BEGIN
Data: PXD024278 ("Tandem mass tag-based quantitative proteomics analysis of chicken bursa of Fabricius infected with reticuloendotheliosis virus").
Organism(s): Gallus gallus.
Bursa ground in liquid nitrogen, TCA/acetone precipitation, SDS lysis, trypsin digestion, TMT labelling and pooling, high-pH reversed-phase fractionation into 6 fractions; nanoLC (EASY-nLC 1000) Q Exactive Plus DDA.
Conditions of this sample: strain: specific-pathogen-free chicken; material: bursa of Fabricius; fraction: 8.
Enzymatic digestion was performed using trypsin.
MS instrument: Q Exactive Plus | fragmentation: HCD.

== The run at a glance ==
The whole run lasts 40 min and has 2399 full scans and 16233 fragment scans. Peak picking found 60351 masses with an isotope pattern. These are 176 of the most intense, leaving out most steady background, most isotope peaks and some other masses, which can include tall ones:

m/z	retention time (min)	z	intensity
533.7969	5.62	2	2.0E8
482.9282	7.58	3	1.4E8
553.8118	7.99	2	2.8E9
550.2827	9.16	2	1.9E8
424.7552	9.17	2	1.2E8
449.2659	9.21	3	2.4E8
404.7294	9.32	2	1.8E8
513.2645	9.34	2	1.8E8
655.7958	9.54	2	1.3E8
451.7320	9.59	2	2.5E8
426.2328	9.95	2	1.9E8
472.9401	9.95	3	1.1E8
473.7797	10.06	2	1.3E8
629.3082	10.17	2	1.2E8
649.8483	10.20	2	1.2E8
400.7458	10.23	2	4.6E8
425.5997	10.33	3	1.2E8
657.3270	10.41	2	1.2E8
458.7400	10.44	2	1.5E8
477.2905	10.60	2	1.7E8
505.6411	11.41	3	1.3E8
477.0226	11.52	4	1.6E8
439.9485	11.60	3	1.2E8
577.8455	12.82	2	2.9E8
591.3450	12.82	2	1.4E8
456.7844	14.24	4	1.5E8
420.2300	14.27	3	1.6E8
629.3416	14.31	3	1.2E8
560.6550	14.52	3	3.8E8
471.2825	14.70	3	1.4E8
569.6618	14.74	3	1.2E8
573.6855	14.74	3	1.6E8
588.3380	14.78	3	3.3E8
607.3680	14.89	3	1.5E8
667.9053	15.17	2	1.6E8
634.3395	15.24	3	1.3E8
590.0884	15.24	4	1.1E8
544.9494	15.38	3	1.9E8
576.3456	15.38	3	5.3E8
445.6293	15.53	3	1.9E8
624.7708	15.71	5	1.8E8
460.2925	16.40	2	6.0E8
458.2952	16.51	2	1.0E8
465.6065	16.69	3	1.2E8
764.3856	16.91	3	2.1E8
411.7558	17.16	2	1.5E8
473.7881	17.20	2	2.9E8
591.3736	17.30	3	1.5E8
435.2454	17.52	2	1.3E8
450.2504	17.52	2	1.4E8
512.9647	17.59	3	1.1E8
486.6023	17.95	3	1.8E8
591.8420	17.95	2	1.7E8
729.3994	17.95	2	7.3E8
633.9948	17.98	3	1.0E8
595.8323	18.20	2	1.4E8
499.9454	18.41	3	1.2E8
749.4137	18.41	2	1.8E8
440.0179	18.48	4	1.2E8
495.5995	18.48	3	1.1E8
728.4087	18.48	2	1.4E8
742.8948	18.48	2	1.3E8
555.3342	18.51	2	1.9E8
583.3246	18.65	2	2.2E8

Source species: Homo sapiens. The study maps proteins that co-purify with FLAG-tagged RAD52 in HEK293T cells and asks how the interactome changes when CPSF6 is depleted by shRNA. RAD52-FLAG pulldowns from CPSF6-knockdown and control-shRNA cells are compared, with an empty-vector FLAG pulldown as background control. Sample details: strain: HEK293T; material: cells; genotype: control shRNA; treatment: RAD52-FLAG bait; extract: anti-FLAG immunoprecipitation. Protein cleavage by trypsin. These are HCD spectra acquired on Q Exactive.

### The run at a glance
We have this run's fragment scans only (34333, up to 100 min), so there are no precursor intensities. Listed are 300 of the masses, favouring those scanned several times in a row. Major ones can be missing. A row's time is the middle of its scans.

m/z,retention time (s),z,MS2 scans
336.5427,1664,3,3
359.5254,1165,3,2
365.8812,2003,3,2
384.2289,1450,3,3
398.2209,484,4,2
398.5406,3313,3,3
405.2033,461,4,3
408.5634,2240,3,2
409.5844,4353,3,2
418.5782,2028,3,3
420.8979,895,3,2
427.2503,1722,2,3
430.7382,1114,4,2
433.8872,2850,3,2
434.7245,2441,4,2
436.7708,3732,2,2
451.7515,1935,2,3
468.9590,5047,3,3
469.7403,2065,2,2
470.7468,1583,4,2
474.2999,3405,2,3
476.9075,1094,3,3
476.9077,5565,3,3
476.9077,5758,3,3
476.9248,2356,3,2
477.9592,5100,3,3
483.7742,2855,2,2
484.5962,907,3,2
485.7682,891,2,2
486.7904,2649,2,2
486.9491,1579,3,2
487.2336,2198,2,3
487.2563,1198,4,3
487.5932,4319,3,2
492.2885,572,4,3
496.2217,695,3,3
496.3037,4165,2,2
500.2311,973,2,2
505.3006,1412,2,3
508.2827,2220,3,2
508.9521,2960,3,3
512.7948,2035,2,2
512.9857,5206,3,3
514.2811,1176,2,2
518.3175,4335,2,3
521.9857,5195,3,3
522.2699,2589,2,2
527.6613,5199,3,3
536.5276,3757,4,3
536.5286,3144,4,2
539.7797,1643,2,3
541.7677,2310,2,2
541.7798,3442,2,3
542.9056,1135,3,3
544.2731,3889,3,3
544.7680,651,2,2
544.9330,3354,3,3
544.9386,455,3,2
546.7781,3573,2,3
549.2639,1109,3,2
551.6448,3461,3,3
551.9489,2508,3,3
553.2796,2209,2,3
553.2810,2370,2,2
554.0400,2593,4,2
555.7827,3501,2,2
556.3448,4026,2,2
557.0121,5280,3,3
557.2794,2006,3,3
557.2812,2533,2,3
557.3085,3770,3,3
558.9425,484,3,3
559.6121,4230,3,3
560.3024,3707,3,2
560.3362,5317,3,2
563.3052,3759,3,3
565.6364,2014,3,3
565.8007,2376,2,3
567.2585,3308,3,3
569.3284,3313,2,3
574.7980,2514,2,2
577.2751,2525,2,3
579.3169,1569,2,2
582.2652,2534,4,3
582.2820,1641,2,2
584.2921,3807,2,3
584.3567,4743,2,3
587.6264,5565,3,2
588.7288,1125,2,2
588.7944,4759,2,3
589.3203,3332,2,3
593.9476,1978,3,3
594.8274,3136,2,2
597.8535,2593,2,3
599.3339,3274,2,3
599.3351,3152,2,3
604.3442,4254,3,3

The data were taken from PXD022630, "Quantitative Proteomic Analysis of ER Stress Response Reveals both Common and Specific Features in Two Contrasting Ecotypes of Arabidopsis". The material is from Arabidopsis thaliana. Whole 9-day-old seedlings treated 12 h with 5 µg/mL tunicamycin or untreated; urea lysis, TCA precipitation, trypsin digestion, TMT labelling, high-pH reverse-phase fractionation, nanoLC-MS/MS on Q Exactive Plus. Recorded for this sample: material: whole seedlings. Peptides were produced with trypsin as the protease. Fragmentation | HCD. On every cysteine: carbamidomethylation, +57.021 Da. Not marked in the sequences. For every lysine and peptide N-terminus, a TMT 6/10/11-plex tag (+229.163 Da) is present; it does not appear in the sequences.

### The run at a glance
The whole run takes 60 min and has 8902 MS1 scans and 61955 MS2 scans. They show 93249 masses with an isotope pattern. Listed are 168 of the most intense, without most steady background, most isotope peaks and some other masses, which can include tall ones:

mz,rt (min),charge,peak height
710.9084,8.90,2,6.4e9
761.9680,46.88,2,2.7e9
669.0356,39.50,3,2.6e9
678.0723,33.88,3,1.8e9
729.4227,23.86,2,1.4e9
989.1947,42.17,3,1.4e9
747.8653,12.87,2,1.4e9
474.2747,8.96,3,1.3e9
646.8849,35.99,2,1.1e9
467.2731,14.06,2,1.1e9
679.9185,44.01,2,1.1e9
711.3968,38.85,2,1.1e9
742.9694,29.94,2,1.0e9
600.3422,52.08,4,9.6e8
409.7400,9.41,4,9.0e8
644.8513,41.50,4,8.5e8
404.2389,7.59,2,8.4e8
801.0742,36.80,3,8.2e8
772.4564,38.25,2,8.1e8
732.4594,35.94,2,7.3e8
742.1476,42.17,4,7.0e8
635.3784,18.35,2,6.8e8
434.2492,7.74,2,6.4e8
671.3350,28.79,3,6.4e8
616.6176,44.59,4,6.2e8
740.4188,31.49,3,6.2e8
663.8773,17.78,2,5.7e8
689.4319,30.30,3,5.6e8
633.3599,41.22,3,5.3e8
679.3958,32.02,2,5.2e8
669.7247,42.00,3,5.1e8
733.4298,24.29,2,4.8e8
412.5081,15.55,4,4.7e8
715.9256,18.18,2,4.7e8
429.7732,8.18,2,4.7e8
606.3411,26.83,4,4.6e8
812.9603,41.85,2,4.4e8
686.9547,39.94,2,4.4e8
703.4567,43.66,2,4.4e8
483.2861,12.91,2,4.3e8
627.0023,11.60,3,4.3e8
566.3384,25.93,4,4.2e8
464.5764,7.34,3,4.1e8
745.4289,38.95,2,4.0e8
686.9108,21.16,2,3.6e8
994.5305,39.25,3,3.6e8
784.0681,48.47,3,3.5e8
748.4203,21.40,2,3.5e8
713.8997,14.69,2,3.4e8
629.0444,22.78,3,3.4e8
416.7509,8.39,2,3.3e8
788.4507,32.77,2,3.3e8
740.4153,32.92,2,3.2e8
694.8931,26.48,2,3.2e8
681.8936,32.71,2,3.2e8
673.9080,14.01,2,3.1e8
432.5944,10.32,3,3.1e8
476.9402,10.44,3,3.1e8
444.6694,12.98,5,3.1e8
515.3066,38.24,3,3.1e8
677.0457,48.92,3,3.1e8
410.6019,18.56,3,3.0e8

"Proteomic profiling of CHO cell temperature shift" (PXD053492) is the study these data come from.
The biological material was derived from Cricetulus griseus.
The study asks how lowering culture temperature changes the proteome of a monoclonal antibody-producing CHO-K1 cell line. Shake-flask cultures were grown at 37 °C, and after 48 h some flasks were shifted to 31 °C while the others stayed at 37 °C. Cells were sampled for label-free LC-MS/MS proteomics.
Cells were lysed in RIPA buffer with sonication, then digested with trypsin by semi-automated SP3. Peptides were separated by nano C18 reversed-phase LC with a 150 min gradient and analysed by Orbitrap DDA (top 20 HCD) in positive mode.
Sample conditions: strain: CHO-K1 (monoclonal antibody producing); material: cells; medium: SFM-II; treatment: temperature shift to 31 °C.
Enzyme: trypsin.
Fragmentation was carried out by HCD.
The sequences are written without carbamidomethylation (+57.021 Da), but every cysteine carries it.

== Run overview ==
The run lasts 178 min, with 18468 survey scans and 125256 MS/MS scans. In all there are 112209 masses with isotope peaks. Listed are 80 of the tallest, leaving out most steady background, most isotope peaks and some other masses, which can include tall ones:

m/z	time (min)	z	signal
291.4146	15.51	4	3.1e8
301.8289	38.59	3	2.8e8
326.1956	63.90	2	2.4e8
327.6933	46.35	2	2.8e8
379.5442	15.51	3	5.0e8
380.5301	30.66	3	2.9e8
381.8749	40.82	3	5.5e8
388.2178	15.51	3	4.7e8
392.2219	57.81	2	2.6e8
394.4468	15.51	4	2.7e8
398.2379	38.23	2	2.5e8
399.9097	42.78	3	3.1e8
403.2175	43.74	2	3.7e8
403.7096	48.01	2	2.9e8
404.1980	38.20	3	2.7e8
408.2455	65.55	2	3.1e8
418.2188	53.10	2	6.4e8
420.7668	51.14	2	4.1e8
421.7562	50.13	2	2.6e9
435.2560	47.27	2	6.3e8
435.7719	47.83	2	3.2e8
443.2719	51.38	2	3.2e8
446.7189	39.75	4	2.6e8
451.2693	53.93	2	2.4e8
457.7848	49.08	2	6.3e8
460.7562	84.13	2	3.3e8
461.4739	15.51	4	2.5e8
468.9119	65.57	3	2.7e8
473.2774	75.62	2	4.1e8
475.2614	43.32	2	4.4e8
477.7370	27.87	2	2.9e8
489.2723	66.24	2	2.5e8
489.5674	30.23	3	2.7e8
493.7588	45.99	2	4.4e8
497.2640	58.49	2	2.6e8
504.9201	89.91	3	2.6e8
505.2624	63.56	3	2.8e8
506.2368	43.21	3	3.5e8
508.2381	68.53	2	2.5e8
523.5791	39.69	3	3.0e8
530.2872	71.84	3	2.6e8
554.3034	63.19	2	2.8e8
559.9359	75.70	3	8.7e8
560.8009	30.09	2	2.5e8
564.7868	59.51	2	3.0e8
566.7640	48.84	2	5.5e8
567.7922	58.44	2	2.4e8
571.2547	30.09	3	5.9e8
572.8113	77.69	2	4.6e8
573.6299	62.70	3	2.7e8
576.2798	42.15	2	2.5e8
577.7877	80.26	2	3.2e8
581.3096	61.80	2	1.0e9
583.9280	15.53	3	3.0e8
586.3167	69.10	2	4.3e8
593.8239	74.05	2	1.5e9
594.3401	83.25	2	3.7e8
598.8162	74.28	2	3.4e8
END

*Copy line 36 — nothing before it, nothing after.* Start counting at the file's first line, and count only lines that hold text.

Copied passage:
420.2300	14.27	3	1.6E8